Texas Oil Softens Impact of Saudi Attack


The recent drone attack on Saudi Arabian oil facilities caused a brief spike in crude prices, but appears to have had no dramatic long-term impact on the worldwide oil market. This despite the fact that the attack knocked out some 5.7 million barrels per day, about half the Saudis' production. "You notice that we're okay...we don't see a lot of havoc occurring, even though that much oil was taken off the market in a short period of time," says Kym Bolado, host of KTRH's In the Oil Patch Radio Show.

The biggest reason the attack didn't cause major damage to the world market is the U.S.--specifically Texas. "The United States is now a net importer of less than ten percent of our daily oil needs," says Bolado. "And we can thank the shale plays that are going on, and all the fracking that is going on here in the United States."

Most of that shale exploration and fracking is happening here in Texas, which remains the oil capital of the United States. In fact, thanks to the fracking boom in Texas, the state's oil production rose from about 350 million barrels per year in 2010 to over 1.2 billion barrels per year in 2018. Last year, the U.S. became a net oil exporter for the first time, and America is now the world's largest oil producer.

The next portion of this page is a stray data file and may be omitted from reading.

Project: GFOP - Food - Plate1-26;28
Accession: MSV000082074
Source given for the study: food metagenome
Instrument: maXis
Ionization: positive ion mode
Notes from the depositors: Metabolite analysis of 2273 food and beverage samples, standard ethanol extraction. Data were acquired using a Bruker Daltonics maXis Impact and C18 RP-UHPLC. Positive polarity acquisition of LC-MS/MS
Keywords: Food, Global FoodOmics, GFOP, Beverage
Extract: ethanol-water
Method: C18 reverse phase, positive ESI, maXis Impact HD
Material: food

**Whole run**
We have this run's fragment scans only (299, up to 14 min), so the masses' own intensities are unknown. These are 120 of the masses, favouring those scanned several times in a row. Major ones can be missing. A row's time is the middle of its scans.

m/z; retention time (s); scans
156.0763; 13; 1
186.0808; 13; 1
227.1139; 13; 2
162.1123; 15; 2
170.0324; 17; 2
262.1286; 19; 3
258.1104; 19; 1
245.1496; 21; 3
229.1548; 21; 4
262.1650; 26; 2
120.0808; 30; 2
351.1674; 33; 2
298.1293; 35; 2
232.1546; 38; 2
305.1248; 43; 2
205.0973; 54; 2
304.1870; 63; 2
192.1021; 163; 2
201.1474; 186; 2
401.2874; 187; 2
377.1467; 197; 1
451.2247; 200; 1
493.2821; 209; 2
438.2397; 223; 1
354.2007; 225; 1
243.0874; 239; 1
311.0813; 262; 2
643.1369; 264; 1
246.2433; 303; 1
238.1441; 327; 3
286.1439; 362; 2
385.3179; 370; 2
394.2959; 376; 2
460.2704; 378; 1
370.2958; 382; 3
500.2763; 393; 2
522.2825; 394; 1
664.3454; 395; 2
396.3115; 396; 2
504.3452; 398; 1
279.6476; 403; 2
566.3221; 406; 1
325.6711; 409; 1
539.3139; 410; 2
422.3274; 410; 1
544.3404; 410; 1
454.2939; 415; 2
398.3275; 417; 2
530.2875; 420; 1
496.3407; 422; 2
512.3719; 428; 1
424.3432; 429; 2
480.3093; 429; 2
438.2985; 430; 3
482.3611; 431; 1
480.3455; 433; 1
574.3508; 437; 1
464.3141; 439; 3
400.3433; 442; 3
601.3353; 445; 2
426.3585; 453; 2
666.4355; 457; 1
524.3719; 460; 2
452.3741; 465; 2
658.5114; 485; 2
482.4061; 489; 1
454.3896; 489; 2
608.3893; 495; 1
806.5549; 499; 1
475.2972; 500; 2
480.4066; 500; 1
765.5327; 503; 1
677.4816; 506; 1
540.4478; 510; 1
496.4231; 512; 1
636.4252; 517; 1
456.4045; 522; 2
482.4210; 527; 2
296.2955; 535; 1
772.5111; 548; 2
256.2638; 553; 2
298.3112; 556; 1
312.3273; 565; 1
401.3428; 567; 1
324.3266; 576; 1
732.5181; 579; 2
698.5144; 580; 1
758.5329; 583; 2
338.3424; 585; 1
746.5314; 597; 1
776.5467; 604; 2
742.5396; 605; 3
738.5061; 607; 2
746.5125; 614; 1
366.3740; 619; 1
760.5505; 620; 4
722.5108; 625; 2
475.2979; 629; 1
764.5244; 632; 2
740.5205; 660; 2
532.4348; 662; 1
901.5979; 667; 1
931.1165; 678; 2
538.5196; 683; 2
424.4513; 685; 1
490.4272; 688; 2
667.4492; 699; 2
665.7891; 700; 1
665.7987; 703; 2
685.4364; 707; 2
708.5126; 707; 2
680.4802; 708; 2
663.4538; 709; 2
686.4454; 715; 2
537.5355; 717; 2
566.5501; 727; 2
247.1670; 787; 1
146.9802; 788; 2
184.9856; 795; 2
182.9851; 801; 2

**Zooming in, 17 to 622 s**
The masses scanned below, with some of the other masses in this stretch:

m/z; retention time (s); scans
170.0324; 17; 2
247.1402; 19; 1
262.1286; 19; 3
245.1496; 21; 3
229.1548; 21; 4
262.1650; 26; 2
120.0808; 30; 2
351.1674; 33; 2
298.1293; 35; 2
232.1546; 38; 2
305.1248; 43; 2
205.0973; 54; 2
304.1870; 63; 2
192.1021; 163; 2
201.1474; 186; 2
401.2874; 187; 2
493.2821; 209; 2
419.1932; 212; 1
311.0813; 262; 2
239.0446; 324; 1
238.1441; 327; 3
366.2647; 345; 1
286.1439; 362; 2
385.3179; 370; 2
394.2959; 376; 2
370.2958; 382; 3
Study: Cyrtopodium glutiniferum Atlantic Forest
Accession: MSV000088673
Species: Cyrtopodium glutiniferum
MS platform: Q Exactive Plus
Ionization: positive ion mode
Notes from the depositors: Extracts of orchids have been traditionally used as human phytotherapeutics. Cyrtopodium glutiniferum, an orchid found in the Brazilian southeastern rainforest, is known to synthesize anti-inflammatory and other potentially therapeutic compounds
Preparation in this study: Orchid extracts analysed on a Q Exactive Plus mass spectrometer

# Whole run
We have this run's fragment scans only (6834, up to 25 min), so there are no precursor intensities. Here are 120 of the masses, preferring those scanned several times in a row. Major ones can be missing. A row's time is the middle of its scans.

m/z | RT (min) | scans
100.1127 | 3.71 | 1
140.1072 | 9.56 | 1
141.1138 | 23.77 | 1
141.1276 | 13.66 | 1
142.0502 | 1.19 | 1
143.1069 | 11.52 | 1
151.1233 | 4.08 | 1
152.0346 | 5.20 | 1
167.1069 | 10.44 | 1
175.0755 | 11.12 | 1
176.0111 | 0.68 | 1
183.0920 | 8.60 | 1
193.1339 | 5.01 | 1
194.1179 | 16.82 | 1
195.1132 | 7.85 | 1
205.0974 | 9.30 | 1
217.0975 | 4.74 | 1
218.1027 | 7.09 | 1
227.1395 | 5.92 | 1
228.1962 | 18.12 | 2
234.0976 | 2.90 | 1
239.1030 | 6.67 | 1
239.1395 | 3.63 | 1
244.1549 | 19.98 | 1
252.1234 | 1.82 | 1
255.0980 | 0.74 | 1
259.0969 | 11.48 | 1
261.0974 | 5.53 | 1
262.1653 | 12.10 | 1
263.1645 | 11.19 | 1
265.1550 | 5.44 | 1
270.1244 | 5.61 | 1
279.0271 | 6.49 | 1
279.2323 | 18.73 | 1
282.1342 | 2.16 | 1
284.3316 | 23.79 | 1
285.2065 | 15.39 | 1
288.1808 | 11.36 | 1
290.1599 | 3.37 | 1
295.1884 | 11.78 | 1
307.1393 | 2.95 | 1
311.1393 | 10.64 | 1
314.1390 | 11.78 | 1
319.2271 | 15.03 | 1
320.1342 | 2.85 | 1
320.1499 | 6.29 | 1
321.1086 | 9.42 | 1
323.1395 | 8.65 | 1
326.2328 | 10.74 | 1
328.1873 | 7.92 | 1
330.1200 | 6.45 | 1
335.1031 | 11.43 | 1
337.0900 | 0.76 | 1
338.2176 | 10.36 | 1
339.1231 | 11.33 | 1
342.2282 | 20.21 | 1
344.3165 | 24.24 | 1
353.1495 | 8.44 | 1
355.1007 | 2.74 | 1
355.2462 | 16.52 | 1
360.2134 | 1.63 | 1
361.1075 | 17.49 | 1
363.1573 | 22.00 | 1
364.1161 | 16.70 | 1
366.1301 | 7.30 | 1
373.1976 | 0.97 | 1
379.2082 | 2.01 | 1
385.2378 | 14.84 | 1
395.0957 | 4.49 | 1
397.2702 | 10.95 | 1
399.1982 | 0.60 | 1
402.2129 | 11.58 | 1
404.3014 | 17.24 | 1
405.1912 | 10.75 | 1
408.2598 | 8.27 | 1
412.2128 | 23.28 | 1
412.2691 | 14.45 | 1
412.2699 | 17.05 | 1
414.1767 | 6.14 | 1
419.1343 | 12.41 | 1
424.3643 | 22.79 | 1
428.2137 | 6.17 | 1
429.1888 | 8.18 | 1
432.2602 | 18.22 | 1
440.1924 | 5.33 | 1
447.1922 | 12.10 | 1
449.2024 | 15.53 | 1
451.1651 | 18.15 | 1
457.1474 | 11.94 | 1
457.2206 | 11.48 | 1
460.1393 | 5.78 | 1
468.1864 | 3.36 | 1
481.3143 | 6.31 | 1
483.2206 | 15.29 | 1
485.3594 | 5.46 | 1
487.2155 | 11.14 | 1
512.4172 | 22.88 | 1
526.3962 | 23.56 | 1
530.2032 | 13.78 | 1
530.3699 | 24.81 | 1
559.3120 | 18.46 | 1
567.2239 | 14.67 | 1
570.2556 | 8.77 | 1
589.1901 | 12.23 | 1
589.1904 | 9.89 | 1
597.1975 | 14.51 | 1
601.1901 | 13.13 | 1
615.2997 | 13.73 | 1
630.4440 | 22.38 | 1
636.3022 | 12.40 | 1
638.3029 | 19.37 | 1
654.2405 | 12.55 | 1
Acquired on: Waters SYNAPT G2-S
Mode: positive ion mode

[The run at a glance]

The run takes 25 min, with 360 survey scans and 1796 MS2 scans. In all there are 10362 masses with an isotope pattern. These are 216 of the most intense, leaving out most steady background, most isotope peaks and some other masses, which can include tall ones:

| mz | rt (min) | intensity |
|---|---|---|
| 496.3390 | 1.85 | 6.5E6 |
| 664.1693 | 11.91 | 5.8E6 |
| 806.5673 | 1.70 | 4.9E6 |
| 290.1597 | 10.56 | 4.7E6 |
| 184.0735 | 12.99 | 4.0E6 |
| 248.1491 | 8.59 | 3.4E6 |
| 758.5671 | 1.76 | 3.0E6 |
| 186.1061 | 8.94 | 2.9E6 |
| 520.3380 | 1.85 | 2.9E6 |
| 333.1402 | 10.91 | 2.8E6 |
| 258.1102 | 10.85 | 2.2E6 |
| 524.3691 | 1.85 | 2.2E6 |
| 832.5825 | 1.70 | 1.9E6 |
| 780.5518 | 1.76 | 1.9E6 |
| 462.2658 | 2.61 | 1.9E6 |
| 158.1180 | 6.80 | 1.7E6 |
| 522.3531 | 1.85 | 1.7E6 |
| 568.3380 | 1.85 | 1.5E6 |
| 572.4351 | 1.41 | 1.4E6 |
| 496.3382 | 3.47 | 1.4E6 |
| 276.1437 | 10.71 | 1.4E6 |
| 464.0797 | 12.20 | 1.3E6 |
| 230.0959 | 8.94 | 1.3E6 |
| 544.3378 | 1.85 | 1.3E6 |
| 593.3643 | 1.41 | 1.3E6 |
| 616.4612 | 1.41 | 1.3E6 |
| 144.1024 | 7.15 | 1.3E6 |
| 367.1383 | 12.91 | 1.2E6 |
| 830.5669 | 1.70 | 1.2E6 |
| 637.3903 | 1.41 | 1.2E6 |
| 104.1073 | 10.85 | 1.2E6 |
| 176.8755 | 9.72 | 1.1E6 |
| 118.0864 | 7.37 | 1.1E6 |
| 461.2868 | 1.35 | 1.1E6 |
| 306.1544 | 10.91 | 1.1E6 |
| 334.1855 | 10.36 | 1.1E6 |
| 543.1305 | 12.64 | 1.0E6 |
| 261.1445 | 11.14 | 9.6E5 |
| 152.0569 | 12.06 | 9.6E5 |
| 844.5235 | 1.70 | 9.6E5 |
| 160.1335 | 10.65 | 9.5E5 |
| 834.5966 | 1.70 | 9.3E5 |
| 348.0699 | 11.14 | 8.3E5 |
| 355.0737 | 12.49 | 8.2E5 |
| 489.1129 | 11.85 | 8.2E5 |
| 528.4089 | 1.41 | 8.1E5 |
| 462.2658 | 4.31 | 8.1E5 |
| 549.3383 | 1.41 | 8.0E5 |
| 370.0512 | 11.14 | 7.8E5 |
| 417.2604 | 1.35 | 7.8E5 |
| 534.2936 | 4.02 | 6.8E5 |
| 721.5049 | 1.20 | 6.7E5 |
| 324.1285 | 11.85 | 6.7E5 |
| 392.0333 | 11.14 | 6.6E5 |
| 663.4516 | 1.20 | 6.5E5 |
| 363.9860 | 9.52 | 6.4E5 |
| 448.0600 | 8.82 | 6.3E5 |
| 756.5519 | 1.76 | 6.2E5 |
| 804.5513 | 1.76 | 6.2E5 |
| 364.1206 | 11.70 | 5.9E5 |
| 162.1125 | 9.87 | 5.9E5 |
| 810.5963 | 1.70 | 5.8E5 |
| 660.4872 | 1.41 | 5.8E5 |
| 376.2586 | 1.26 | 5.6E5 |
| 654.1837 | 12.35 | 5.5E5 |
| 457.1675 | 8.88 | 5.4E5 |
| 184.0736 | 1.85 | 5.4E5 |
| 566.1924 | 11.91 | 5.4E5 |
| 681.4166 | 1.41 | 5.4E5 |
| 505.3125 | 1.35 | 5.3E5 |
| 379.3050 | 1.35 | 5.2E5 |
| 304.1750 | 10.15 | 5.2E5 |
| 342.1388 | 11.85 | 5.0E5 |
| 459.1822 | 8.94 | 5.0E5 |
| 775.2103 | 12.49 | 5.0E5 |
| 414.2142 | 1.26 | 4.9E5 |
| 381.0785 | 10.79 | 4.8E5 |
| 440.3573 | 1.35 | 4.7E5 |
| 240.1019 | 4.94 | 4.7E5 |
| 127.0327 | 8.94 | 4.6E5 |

In addition to keeping prices down, the U.S. oil boom also benefits national security by reducing oil-based ties to volatile foreign nations. "I don't see us going to the Middle East to get involved in a war...we just really don't have to now, and we have something to thank for that, and that is fracking that is occurring in the United States," says Bolado. "Fracking is actually keeping us out of wars in the Middle East, for a change."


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